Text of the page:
Download Full Text (559 KB)


Poster ID #414


Extra-curricular activities have become the norm rather than the exception at public high schools around the country. Sports are particularly high on the list of the most available activities. While studies have shown that different types of extra-curricular activities generally have a favorable impact on student achievement, this study looks directly at individual sports to find that not all sports are created equally. Looking at Peabody Health Scores from waves one and three of the Adolescent Health Survey, I selected two sports, soccer and basketball, with similar structures and similar representation across class and gender to compare their effects on educational achievement. As such, this study shows that different sports resulting in either a negative or positive effects on achievement, showing that mere involvement in sports does not necessarily equal a positive return. Rather, involvement in one specific sport can see an improvement in scores, while involvement in another shows a negative impact on educational achievement. In addition, I show factor that might impact those who are involved in these sports to explore the possibility of a selection effect. Few of these factors show a significant impact and alone still do not entirely account the opposite effects of soccer and basketball. Further study into the networking of these sports is needed to see if there is an impact from the interactions of those who play these sports that will explain the effect on educational achievement.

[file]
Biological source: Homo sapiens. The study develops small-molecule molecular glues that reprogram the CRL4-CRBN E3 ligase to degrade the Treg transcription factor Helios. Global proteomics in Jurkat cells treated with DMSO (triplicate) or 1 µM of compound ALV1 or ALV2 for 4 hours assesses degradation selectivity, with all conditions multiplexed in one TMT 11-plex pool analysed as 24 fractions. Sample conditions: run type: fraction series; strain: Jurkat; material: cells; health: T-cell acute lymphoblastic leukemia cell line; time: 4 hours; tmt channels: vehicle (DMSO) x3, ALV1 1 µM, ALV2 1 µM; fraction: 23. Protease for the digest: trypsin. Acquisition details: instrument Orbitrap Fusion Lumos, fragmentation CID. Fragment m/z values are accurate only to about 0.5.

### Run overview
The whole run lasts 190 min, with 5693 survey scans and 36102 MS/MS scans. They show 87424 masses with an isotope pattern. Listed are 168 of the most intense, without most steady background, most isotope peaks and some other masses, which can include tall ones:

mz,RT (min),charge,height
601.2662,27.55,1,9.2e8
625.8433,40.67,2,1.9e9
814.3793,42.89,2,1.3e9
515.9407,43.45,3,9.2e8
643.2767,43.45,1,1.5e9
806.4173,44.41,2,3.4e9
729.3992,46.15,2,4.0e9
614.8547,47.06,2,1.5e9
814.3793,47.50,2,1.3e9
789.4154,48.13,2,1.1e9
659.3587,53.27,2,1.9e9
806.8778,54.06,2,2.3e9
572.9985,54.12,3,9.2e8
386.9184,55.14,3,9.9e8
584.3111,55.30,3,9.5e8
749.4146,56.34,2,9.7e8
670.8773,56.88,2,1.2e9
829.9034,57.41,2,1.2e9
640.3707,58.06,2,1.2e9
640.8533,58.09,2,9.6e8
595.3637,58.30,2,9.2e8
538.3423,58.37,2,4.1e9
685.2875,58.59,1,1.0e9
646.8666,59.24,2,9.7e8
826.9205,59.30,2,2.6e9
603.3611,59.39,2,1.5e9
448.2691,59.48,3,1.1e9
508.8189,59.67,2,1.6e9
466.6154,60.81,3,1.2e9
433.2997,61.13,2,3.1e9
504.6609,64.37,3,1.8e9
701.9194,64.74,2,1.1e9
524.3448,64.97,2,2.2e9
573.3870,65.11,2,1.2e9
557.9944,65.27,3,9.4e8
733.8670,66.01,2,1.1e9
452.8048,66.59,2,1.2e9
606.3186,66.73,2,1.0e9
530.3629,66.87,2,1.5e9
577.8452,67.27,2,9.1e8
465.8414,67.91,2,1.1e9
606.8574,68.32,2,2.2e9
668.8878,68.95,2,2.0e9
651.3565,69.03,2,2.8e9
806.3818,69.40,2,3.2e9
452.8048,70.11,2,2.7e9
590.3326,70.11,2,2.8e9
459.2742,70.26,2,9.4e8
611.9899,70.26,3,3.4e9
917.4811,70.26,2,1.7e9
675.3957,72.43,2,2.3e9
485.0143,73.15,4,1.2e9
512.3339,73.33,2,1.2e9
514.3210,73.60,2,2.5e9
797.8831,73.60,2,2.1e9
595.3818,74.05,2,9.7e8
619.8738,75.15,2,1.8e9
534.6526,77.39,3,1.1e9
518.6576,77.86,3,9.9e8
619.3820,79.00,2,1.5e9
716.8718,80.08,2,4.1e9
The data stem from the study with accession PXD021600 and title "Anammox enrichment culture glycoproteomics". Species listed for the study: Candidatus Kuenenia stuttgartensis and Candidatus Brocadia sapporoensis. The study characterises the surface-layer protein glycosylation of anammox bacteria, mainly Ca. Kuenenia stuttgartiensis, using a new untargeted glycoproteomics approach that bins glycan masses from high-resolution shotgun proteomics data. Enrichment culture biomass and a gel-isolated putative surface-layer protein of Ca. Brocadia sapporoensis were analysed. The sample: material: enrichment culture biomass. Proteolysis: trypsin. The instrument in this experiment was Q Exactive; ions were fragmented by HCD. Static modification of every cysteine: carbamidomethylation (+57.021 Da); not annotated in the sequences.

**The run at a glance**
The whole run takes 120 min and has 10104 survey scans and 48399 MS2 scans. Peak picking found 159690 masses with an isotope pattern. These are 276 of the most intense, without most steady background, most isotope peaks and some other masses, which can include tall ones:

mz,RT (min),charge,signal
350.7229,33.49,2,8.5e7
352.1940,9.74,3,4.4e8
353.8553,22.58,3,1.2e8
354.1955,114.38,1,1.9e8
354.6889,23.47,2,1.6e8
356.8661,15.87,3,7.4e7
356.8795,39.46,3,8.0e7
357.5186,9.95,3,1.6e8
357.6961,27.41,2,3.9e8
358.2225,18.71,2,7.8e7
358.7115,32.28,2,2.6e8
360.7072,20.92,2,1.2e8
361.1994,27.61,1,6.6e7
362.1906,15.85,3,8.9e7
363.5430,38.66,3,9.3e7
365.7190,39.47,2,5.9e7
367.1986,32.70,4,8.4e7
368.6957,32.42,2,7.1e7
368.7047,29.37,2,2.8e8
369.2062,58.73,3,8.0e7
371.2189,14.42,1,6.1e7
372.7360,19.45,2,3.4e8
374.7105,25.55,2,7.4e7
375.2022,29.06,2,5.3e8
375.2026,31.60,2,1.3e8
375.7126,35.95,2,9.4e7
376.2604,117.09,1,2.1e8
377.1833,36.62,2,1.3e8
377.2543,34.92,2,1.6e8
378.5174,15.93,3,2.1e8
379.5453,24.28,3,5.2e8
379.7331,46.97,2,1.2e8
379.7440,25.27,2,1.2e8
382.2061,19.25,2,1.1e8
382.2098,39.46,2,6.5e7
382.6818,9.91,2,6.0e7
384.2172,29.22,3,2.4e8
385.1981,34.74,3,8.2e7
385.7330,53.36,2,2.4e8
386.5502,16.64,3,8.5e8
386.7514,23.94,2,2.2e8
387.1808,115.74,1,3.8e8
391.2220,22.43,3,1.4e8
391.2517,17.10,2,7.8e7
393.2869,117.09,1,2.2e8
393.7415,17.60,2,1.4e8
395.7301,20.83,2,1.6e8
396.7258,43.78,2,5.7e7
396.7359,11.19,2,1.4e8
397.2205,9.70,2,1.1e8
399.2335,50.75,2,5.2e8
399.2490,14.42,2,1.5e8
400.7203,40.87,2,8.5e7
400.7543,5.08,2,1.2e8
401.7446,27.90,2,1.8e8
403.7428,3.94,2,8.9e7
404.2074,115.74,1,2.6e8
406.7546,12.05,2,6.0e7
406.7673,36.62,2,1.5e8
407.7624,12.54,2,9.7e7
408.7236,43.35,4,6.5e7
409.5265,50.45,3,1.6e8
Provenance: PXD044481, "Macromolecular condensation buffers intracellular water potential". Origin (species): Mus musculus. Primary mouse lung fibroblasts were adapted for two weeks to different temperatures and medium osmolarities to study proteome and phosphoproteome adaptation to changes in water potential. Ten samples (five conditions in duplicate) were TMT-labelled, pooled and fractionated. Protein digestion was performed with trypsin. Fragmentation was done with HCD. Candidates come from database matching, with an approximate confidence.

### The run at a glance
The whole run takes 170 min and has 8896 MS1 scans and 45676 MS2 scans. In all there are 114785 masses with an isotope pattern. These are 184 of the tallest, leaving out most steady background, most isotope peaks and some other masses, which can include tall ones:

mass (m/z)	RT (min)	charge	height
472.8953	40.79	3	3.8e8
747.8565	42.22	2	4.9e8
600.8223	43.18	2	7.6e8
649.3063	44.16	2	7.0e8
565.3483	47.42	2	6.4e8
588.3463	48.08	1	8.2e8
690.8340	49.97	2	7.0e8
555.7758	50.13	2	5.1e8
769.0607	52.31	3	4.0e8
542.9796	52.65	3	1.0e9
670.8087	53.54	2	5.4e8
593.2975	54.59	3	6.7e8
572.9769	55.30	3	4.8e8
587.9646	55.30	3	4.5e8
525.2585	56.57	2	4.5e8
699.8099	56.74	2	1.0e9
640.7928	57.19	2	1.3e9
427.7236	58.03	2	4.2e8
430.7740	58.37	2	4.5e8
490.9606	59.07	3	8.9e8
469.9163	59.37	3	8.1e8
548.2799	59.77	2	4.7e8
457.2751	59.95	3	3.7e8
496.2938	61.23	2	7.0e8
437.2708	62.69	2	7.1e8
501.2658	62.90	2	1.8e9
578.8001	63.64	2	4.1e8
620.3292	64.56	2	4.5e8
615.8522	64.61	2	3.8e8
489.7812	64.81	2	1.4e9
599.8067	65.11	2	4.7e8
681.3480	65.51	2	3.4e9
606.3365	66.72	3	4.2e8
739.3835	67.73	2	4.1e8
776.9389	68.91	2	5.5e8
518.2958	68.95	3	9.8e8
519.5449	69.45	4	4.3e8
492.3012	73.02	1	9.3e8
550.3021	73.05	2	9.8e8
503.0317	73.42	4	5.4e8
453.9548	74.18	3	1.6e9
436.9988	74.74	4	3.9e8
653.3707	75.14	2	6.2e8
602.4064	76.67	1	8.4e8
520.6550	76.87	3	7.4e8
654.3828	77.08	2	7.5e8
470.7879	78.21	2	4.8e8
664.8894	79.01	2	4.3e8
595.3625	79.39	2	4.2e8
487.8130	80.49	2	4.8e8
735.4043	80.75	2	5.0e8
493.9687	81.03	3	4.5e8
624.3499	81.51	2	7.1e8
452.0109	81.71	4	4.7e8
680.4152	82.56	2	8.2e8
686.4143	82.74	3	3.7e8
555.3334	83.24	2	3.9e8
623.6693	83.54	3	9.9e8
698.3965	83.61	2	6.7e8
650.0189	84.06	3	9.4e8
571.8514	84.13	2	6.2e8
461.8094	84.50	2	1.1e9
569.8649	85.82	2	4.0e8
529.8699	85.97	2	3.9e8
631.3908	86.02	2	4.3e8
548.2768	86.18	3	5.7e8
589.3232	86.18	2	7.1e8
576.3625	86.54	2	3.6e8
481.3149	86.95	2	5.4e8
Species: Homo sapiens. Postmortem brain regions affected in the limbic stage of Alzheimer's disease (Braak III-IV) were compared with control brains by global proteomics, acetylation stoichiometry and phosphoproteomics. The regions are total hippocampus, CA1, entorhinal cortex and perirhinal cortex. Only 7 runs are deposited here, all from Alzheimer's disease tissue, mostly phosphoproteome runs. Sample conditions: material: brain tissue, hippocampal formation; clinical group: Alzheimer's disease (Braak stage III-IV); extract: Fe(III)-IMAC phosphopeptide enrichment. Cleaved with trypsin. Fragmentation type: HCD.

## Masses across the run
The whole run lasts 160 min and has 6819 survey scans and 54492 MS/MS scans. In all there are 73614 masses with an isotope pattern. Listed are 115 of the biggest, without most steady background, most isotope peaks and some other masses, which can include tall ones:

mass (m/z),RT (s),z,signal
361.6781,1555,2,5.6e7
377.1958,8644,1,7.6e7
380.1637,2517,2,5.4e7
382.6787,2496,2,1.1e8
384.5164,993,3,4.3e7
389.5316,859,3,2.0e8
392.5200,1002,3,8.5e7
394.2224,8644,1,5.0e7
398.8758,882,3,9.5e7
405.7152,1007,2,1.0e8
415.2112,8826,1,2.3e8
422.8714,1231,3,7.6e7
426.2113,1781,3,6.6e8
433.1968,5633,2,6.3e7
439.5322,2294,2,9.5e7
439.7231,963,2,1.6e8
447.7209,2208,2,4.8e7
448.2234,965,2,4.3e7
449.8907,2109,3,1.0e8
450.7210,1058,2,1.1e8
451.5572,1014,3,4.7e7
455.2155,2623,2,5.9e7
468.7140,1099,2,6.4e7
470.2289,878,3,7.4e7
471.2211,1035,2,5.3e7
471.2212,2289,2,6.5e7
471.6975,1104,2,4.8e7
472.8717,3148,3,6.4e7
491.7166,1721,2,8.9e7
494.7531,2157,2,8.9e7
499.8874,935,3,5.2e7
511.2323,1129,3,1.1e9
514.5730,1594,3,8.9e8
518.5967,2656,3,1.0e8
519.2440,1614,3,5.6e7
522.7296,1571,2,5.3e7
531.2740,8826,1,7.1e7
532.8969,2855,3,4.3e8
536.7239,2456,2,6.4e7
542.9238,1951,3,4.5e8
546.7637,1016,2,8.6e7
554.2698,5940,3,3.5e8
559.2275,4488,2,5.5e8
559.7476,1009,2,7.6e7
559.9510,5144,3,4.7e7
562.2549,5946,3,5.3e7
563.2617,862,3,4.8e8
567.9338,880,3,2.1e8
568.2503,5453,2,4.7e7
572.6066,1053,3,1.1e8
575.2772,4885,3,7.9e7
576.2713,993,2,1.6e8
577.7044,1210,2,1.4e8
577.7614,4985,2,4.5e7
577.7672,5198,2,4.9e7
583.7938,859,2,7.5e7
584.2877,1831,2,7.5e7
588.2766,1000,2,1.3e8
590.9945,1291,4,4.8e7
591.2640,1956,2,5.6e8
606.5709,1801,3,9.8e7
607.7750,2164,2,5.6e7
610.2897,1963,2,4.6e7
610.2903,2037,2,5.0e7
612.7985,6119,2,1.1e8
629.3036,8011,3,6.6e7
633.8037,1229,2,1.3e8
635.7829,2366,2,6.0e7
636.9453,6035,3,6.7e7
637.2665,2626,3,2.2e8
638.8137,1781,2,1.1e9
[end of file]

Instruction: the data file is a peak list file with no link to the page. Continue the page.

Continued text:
The Annual Mary Lou Fulton Mentored Research Conference showcases some of the best student research from the College of Family, Home, and Social Sciences. The mentored learning program encourages undergraduate students to participate in hands-on and practical research under the direction of a faculty member. Students create these posters as an aide in presenting the results of their research to the public, faculty, and their peers.

Publication Date


Permanent URL




Family, Home, and Social Sciences



Are All Sports Created Equal?

Included in

Sociology Commons